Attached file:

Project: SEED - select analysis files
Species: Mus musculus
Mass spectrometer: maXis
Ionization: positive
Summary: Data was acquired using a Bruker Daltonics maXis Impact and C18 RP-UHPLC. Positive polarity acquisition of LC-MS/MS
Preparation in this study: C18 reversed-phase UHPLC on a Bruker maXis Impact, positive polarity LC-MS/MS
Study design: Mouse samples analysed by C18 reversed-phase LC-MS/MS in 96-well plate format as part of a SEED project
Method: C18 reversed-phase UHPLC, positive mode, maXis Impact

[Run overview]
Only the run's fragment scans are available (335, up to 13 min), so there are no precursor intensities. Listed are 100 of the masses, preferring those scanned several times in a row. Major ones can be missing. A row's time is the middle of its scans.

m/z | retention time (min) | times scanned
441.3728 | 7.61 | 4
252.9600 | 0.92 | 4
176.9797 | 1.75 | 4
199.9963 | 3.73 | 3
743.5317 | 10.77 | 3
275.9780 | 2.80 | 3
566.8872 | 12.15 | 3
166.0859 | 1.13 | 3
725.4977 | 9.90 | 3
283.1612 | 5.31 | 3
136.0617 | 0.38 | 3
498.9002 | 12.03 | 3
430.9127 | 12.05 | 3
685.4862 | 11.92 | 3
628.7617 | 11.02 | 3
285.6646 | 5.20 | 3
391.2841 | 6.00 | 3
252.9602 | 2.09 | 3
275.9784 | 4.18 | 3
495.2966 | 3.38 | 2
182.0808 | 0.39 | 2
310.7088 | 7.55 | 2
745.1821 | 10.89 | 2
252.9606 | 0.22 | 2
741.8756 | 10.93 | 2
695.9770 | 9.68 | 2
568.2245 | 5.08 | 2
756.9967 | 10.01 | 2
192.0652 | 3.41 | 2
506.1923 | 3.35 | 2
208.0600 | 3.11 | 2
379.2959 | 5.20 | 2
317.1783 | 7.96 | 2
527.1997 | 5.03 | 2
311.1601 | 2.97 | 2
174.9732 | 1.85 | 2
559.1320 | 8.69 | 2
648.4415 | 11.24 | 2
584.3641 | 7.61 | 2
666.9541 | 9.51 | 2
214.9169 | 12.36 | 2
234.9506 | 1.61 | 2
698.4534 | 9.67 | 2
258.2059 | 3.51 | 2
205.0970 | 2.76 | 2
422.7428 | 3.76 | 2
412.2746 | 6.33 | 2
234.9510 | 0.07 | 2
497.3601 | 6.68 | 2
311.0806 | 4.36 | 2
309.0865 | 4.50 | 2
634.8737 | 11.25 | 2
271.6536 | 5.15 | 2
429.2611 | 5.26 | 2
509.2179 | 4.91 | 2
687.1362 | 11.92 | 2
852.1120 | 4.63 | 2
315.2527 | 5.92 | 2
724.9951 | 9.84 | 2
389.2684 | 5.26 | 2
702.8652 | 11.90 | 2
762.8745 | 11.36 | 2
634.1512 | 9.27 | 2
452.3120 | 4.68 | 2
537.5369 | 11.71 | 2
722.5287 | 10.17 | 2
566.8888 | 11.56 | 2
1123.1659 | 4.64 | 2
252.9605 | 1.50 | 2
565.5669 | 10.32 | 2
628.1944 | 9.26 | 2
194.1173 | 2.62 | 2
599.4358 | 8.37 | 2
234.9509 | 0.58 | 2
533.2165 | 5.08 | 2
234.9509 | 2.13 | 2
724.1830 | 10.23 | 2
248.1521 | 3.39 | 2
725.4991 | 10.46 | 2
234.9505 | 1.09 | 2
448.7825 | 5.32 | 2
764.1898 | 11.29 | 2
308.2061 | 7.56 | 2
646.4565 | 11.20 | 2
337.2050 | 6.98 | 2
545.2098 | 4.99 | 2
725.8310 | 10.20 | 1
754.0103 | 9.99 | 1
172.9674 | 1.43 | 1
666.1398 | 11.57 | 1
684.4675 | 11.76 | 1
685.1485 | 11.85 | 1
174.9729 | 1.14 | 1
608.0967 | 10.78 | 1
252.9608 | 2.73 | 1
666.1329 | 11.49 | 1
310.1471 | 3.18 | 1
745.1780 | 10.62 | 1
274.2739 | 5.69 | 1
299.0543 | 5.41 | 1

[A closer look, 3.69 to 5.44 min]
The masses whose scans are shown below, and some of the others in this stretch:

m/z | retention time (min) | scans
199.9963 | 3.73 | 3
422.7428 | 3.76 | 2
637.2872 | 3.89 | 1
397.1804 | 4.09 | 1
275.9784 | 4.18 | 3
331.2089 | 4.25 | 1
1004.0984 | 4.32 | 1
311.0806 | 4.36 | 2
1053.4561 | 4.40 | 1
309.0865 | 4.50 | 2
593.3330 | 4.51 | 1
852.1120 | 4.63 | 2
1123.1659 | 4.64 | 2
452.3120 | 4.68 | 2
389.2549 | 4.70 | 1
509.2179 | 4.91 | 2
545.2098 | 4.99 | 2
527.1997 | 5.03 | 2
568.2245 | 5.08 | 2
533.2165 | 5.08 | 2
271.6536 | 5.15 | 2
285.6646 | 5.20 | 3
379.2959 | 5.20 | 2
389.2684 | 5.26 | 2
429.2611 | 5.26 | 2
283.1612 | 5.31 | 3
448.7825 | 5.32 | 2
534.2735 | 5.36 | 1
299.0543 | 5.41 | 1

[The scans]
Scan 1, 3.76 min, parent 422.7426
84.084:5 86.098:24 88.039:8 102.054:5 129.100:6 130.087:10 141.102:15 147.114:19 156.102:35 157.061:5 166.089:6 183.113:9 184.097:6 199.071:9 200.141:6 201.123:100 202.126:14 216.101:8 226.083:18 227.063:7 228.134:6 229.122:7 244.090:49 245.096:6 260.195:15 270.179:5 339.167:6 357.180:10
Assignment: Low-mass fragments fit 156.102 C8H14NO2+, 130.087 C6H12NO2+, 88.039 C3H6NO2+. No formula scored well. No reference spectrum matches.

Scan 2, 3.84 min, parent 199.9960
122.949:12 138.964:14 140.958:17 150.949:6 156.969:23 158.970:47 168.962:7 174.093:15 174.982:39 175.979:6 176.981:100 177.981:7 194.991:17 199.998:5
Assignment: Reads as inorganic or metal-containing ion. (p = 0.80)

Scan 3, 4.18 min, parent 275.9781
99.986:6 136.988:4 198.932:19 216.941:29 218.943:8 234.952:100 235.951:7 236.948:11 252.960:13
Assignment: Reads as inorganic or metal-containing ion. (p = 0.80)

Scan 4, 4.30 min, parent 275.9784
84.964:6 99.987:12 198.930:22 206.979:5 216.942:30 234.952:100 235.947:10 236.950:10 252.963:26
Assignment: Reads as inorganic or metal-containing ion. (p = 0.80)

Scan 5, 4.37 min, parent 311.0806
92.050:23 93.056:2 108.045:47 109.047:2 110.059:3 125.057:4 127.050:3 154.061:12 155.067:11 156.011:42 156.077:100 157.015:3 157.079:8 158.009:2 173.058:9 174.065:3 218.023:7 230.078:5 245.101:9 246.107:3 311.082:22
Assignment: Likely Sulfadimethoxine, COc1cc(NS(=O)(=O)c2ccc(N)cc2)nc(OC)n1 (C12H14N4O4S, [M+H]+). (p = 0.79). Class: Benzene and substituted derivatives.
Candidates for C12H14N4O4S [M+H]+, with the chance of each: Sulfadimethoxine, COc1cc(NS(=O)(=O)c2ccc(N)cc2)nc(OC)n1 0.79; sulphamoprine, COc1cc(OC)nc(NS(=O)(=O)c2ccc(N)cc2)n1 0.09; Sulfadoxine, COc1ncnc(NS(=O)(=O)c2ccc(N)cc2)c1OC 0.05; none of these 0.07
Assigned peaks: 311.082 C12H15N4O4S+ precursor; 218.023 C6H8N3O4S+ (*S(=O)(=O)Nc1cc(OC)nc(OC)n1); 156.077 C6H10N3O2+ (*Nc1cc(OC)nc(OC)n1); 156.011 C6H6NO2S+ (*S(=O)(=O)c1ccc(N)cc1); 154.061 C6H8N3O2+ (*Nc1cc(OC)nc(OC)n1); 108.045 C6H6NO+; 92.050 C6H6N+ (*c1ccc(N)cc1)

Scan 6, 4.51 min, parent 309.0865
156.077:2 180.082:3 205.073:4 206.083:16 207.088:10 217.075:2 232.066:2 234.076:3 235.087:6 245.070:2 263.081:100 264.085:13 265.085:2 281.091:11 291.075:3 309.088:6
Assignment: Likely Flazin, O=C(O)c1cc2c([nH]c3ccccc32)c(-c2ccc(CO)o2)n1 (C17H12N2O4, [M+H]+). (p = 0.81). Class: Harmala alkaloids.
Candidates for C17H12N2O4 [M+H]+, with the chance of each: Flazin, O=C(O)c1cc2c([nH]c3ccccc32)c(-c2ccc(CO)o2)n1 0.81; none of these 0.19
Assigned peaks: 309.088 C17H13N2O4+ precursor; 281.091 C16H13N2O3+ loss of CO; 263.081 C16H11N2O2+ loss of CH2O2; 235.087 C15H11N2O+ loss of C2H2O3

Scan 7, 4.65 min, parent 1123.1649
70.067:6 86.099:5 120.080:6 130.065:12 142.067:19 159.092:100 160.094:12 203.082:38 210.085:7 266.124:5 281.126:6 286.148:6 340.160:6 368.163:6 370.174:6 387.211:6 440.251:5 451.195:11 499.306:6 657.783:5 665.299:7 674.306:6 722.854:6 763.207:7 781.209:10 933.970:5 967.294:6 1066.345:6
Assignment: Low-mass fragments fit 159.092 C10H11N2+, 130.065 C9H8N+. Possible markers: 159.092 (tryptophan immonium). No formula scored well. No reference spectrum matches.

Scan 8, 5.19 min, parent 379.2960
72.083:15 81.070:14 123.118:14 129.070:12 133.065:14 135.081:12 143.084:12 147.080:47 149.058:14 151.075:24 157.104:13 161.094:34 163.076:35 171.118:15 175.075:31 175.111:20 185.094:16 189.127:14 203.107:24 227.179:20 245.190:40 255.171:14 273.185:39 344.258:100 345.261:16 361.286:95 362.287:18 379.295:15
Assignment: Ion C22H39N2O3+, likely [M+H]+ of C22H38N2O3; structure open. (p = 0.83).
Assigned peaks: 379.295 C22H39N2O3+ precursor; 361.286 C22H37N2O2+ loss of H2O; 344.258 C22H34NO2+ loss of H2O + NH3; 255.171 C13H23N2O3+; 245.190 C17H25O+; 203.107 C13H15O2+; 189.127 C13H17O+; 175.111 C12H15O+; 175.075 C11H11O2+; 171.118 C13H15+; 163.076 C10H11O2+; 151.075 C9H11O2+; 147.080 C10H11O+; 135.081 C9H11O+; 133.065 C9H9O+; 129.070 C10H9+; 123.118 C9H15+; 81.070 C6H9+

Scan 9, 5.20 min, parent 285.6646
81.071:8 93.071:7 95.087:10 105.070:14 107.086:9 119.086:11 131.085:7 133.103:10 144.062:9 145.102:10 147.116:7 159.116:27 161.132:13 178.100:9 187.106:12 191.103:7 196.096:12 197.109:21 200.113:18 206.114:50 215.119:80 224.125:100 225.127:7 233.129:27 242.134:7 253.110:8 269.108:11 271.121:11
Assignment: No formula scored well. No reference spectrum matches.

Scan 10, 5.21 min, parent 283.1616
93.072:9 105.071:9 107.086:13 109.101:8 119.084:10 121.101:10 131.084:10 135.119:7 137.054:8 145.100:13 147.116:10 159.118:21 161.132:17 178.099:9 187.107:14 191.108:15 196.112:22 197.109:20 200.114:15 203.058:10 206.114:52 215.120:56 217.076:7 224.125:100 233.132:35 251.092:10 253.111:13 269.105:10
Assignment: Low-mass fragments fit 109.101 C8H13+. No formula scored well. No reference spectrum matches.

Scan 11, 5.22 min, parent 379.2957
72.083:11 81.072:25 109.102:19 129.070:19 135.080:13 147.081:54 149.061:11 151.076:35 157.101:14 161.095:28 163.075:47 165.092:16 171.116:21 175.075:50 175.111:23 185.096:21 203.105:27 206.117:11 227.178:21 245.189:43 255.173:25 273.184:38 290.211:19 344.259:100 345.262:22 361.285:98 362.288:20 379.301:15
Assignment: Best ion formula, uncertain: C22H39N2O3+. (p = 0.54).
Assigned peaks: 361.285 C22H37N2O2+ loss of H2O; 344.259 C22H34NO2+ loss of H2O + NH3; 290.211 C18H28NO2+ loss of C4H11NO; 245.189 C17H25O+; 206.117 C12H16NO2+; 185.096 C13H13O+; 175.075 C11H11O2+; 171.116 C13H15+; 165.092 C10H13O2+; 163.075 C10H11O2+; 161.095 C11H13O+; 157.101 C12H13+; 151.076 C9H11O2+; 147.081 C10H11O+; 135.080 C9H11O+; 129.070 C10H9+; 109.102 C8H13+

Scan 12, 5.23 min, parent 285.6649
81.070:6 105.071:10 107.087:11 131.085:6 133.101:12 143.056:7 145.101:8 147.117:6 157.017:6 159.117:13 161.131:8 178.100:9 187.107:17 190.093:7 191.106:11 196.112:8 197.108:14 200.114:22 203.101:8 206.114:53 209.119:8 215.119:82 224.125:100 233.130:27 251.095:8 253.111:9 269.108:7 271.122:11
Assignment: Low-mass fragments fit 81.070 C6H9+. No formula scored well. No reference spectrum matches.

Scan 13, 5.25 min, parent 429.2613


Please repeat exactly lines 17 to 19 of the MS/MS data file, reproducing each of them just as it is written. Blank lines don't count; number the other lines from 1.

275.9780 | 2.80 | 3
566.8872 | 12.15 | 3
166.0859 | 1.13 | 3